Domestic Yanks get last chance to impress

BY foxsports • February 18, 2010

What is the point?

That was a common question asked when the U.S. national team first scheduled its February friendly against El Salvador.

At first blush, a friendly outside of a FIFA date, against a minnow like El Salvador, might have seemed pointless for a World Cup team in a World Cup year, but there was a purpose.

The reality was the friendly was scheduled to help the national team pool’s Major League Soccer players train and play at a higher level than their pre-season training camps could provide, while also giving Bob Bradley one more chance to see the prospects on the fringes of his player pool.

After last month’s ugly 3-1 exhibition loss to Honduras, the El Salvador friendly on Wednesday in Tampa suddenly carries much more value.

The Honduras loss was marred by a first-half red card to Jimmy Conrad that effectively ruined the match as a fair platform to judge national team prospects.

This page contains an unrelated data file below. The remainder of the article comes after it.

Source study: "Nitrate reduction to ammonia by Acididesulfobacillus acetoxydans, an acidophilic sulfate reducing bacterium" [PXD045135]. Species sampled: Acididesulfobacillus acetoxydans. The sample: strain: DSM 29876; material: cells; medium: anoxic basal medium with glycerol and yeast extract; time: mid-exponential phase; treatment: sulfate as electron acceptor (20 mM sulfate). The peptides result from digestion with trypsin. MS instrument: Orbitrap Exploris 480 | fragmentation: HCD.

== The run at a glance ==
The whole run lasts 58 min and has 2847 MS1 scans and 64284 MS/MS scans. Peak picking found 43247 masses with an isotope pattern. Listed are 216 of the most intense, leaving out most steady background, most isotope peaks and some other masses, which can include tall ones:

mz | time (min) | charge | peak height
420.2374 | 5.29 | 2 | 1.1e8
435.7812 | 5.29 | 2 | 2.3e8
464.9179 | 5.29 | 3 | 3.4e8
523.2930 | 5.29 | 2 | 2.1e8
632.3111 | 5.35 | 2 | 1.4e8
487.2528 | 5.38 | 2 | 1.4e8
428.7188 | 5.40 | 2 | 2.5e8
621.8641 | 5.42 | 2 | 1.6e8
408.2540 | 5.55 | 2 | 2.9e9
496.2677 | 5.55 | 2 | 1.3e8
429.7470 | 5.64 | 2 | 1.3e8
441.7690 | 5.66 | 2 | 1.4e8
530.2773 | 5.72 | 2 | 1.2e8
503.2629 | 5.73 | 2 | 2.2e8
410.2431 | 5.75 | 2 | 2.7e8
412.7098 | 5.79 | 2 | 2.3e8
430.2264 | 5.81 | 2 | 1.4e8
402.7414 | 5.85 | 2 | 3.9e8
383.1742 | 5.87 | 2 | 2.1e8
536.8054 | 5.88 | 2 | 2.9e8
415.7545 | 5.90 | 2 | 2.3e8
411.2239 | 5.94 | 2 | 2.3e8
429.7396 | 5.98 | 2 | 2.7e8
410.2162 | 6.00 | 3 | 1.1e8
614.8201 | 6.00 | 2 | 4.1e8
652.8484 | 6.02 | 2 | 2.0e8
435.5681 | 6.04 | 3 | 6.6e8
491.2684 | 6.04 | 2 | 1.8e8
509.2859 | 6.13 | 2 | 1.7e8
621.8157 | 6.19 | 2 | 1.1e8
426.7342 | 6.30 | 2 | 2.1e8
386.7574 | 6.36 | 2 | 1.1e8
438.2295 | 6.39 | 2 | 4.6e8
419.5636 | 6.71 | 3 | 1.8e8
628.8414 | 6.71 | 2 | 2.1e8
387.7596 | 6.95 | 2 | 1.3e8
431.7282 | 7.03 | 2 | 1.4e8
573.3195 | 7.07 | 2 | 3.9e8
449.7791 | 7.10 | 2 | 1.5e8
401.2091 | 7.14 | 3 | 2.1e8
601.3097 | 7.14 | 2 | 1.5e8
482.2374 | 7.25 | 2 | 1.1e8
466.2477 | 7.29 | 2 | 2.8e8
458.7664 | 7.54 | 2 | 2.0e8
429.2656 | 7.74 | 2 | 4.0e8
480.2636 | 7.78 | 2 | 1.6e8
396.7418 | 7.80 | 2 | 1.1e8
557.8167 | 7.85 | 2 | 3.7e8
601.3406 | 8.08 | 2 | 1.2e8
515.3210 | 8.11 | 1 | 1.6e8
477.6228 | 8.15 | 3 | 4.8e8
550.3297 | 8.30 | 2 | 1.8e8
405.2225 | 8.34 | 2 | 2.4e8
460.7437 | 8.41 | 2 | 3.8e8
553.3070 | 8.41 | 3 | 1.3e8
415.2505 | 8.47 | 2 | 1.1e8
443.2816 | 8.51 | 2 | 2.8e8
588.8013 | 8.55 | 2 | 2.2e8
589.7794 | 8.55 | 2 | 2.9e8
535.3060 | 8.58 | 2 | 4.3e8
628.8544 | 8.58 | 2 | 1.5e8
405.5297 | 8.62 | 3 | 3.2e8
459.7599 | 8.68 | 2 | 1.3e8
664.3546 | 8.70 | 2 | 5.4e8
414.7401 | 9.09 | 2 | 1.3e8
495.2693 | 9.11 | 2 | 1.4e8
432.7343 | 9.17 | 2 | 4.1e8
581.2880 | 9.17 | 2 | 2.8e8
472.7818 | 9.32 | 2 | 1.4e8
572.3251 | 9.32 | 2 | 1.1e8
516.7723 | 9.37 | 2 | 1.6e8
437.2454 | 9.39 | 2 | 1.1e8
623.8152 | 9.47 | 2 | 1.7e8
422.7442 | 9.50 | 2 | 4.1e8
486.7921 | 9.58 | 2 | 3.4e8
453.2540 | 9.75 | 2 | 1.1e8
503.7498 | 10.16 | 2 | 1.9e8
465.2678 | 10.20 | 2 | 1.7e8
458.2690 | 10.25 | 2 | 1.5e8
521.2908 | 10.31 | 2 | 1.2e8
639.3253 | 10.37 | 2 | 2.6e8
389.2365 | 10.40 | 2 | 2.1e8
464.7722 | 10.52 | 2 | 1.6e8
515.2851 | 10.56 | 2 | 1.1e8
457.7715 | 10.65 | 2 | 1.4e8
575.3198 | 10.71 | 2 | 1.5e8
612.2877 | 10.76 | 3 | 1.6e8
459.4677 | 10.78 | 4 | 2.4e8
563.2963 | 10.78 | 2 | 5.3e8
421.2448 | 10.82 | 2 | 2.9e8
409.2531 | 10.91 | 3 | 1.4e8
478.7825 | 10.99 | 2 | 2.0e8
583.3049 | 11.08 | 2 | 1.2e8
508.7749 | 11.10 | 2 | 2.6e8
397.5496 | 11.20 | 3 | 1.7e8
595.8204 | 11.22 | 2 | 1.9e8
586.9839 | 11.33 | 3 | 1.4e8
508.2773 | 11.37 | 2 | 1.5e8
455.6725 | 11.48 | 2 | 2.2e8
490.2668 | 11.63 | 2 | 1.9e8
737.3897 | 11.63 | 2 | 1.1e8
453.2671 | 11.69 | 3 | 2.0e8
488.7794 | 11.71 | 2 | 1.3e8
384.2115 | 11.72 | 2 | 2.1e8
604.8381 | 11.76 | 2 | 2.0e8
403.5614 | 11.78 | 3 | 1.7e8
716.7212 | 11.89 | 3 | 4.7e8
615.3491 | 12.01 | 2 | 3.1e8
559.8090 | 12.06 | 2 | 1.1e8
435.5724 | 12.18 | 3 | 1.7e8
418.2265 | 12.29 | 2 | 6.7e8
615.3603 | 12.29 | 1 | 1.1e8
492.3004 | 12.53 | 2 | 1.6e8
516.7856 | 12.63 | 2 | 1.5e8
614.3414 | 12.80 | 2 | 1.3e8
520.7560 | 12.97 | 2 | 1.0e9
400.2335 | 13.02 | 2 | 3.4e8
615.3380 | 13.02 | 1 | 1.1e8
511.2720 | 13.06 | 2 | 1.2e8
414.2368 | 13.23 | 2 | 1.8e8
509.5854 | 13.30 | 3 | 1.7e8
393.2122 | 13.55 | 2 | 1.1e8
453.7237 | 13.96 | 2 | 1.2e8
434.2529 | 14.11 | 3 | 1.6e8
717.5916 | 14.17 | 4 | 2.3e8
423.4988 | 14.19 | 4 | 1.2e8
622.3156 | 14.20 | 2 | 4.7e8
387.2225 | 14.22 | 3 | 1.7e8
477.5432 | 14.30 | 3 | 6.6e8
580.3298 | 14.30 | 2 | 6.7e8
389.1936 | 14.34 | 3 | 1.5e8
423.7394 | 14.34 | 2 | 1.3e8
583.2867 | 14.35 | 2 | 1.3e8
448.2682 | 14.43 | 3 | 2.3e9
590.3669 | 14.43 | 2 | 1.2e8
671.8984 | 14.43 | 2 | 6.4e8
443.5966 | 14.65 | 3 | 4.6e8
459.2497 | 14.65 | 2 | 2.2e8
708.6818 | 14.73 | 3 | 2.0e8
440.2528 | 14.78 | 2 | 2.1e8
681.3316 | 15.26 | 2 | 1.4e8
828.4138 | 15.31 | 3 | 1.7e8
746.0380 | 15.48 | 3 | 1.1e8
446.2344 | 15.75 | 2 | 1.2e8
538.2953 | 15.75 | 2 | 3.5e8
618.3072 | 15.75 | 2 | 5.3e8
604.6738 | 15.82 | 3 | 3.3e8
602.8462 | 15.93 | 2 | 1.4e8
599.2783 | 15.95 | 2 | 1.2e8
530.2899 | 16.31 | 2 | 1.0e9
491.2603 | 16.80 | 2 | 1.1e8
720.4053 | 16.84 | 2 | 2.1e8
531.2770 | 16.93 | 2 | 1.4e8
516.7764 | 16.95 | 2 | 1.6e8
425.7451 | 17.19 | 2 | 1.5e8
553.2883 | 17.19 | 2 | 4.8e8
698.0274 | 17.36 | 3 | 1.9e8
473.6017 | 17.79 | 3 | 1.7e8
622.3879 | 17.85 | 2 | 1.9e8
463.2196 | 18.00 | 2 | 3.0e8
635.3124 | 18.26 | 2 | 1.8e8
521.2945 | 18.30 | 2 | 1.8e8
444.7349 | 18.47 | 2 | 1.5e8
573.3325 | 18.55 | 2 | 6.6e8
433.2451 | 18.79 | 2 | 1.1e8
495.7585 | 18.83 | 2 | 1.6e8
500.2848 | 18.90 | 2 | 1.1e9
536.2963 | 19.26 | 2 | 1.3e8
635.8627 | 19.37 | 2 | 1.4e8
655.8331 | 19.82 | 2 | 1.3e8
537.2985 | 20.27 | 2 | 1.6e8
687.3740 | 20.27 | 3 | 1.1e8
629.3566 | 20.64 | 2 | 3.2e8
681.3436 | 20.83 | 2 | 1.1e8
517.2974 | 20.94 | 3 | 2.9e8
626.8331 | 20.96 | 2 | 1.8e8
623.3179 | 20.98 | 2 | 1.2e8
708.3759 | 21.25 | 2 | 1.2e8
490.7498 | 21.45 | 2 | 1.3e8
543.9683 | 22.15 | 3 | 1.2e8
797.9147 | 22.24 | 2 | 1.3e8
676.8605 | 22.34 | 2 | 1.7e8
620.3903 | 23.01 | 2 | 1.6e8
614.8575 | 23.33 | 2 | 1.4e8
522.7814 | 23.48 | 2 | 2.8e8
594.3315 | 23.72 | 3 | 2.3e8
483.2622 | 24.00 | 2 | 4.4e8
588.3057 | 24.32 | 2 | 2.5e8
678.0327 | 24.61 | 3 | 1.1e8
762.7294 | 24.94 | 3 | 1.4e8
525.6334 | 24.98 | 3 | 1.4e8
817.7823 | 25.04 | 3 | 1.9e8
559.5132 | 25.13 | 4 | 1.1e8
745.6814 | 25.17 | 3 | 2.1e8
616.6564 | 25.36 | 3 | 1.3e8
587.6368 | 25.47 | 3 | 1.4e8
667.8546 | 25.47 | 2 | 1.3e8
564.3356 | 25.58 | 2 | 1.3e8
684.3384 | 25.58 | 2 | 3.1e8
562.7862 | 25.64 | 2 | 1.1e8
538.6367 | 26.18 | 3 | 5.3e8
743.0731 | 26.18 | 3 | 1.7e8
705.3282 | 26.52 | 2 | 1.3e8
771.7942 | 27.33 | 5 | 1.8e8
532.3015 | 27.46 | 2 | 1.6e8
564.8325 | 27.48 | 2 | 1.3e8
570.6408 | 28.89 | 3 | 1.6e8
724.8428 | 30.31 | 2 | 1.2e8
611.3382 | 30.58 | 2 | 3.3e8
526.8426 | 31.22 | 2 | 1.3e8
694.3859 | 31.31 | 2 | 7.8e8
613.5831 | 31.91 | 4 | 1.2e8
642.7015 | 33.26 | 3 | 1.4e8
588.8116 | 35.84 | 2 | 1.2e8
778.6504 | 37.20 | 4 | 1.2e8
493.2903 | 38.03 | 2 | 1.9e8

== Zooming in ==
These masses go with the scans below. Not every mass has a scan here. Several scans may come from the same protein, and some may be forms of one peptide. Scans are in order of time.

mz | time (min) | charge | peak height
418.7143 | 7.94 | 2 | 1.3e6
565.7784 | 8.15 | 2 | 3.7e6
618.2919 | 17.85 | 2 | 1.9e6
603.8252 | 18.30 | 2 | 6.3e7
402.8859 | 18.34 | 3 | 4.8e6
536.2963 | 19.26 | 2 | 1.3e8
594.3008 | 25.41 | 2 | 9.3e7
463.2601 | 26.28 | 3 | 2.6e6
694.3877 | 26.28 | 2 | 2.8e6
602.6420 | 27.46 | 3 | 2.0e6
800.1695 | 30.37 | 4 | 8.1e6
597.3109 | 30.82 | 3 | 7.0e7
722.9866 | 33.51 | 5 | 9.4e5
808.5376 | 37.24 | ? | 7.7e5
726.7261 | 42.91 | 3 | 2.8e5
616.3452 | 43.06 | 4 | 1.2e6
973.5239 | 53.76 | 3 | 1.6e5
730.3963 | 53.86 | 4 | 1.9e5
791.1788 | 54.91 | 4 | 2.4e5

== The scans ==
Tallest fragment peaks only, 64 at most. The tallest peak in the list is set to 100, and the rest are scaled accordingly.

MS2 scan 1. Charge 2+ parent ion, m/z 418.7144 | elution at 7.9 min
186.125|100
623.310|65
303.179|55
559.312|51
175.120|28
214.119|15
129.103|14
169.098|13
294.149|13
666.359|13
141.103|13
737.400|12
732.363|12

Instead of being able to show what they could do under normal circumstances, the team of MLS standouts was left chasing its tail in a match that produced far more questions than answers.

For players such as Robbie Rogers, Sacha Kljestan and Chad Marshall, a good showing versus El Salvador would go a long way toward erasing the overall disappointment from the Honduras match.

A strong showing could also help secure a place on the roster that faces the Netherlands in Amsterdam on March 3rd, a match that will feature all of Bradley’s healthy first-team options.

And a poor showing against El Salvador? It just might be enough to effectively drop a player out of serious World Cup contention.

That’s tough to believe for a player like Kljestan, who a year ago was one of the brightest young stars in the national team pool.